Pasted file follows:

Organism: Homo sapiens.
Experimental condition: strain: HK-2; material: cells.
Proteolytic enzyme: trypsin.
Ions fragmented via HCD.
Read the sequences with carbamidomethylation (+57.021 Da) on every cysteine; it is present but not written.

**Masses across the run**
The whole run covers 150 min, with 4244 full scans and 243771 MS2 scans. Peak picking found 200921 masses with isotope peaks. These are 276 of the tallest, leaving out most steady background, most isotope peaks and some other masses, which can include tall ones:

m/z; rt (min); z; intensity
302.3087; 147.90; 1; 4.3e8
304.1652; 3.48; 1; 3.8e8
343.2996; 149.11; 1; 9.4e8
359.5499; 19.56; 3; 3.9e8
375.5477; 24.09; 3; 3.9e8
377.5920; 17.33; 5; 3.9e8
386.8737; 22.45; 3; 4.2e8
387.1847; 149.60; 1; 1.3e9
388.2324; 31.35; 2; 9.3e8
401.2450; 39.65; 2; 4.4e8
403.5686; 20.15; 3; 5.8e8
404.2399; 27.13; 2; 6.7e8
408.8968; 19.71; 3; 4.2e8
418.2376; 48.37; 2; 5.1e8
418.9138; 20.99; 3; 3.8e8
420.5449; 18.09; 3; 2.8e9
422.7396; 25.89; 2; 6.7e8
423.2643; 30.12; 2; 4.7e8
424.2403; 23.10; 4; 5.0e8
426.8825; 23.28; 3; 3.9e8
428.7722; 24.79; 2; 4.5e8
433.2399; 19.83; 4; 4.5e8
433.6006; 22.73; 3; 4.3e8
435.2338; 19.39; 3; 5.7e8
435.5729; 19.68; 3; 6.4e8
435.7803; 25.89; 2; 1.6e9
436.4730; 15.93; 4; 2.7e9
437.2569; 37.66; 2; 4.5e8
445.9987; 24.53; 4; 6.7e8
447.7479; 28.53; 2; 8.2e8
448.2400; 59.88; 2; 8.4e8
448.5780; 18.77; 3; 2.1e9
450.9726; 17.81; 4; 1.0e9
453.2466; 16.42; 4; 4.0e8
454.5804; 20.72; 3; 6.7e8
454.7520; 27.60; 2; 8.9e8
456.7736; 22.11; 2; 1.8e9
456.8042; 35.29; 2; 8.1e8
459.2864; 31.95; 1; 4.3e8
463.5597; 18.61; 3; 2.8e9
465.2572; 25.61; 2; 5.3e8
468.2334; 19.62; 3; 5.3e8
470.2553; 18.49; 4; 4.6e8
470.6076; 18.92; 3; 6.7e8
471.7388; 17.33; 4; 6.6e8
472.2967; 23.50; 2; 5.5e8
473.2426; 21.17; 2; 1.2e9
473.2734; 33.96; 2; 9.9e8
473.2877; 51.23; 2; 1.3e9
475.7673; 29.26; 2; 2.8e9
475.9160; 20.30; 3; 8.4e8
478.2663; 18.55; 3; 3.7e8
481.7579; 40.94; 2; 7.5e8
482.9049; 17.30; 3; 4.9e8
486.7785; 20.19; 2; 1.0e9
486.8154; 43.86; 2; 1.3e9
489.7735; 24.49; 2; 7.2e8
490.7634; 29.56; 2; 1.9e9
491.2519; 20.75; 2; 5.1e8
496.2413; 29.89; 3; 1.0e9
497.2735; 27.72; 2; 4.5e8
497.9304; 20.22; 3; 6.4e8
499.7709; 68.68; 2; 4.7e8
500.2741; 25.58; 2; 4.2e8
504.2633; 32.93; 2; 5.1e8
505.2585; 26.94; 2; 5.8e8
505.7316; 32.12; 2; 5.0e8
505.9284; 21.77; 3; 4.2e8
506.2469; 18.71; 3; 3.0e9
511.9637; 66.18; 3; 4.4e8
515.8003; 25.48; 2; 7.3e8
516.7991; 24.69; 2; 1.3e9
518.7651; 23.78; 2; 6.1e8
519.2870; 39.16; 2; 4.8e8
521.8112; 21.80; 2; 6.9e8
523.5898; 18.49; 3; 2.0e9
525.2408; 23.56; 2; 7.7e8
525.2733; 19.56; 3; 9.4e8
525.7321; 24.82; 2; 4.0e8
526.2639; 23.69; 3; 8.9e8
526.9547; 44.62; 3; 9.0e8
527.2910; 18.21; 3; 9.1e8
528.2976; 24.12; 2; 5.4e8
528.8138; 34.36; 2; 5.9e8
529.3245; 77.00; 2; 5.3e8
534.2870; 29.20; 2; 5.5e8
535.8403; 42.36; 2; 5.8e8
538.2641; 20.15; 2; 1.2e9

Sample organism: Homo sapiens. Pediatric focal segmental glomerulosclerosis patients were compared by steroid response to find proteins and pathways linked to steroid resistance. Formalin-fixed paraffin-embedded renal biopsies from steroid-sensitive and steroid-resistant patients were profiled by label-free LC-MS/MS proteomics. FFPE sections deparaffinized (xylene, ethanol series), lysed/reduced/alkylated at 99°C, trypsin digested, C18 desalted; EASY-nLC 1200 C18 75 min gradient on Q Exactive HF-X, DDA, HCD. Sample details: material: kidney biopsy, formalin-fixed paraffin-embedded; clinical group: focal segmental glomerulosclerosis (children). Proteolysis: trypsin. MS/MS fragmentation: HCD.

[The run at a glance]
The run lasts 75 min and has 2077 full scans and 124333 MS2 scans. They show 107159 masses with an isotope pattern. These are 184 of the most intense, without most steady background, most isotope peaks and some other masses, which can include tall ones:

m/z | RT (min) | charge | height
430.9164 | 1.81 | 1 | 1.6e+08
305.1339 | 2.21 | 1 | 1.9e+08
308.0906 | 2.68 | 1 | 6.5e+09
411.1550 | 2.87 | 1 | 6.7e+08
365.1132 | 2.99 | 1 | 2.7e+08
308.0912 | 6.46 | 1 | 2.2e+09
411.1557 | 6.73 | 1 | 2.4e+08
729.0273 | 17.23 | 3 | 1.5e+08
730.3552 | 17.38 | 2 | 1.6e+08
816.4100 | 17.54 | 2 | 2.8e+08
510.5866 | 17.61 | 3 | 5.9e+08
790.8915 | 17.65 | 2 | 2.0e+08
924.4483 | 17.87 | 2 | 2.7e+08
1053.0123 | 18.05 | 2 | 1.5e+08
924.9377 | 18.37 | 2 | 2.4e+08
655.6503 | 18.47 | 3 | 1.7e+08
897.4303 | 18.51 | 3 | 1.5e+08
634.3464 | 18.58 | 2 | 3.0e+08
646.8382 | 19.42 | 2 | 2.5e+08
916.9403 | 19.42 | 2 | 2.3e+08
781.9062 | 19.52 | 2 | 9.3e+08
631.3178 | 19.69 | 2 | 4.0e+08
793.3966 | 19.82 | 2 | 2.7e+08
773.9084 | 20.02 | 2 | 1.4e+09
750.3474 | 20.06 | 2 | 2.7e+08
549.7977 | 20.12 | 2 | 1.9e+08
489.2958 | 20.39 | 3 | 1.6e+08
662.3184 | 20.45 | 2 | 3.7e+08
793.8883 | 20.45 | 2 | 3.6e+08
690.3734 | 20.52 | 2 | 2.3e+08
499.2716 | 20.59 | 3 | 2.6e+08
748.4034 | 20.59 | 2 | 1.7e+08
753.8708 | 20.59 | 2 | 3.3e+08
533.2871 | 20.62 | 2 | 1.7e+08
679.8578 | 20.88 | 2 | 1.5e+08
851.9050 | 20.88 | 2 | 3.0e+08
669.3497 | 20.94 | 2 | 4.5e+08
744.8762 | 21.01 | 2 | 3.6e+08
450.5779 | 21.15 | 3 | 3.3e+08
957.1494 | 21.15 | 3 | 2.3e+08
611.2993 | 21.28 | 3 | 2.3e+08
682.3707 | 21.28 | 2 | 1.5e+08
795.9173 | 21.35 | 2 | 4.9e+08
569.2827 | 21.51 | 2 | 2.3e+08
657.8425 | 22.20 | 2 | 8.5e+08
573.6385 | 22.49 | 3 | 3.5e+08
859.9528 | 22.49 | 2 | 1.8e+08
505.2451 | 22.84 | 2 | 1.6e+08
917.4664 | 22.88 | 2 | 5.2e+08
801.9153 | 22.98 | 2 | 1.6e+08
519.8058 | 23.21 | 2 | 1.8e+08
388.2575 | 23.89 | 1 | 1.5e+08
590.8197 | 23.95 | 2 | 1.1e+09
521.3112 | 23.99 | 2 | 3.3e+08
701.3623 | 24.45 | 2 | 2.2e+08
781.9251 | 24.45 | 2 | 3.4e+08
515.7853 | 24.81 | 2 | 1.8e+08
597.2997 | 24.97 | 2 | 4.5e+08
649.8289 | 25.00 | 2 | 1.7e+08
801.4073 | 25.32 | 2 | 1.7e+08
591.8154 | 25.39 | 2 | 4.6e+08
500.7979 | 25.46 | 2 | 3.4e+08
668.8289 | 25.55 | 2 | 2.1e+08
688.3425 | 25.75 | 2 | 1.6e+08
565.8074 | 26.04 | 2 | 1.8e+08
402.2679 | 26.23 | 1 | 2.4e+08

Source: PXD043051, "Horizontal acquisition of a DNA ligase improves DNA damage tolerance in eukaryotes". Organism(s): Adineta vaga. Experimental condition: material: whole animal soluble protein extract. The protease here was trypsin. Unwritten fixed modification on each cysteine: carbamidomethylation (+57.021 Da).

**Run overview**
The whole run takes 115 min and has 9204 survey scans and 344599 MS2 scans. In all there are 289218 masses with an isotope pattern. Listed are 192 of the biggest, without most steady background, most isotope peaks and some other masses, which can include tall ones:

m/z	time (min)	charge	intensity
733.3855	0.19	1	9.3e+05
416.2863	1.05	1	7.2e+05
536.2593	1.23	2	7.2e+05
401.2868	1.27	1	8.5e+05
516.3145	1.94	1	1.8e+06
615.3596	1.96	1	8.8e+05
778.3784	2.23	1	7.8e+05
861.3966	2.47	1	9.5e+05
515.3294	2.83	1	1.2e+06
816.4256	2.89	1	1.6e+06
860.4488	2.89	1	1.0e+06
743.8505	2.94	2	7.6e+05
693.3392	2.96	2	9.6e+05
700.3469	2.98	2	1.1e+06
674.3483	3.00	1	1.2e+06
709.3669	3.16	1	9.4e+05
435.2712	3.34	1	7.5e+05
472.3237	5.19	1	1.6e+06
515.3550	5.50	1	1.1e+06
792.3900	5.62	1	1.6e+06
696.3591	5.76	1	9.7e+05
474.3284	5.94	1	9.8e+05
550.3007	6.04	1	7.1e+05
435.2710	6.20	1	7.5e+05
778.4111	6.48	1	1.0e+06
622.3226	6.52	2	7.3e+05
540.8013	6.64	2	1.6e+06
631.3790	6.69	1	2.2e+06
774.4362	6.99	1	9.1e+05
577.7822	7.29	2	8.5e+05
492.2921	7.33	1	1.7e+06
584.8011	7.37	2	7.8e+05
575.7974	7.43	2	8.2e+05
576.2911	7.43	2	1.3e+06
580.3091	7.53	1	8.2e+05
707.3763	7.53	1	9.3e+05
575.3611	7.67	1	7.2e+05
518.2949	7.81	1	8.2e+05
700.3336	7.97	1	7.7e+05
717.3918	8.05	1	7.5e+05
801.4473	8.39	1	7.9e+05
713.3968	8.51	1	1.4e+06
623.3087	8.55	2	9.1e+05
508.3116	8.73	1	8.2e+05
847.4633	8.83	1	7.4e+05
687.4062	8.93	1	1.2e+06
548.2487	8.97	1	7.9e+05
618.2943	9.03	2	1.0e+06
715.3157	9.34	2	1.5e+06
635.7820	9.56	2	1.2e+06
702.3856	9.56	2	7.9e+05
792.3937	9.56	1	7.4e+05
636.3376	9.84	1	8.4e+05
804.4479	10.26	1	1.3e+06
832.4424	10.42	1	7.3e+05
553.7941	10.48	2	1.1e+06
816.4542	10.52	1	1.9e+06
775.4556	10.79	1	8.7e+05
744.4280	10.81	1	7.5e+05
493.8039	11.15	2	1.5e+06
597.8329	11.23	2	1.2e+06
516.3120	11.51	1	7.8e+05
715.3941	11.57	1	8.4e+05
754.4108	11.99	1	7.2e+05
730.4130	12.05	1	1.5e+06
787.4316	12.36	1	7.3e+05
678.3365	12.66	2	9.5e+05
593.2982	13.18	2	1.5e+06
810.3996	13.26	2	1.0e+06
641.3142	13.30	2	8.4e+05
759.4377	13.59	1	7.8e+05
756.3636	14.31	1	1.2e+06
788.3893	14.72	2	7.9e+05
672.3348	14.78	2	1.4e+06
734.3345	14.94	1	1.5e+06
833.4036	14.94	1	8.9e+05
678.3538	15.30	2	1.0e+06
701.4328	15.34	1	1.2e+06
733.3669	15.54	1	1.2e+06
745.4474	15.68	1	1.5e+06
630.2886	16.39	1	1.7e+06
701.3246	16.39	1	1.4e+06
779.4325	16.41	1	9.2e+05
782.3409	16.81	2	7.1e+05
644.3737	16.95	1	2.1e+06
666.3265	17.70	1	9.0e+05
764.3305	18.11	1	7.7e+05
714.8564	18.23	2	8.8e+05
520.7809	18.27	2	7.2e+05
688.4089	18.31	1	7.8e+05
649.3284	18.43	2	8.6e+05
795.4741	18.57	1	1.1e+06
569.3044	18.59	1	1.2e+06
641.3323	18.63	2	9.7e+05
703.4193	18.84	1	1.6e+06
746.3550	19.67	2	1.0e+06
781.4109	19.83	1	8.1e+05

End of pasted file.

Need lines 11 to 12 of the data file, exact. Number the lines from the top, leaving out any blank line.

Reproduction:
343.2996; 149.11; 1; 9.4e8
359.5499; 19.56; 3; 3.9e8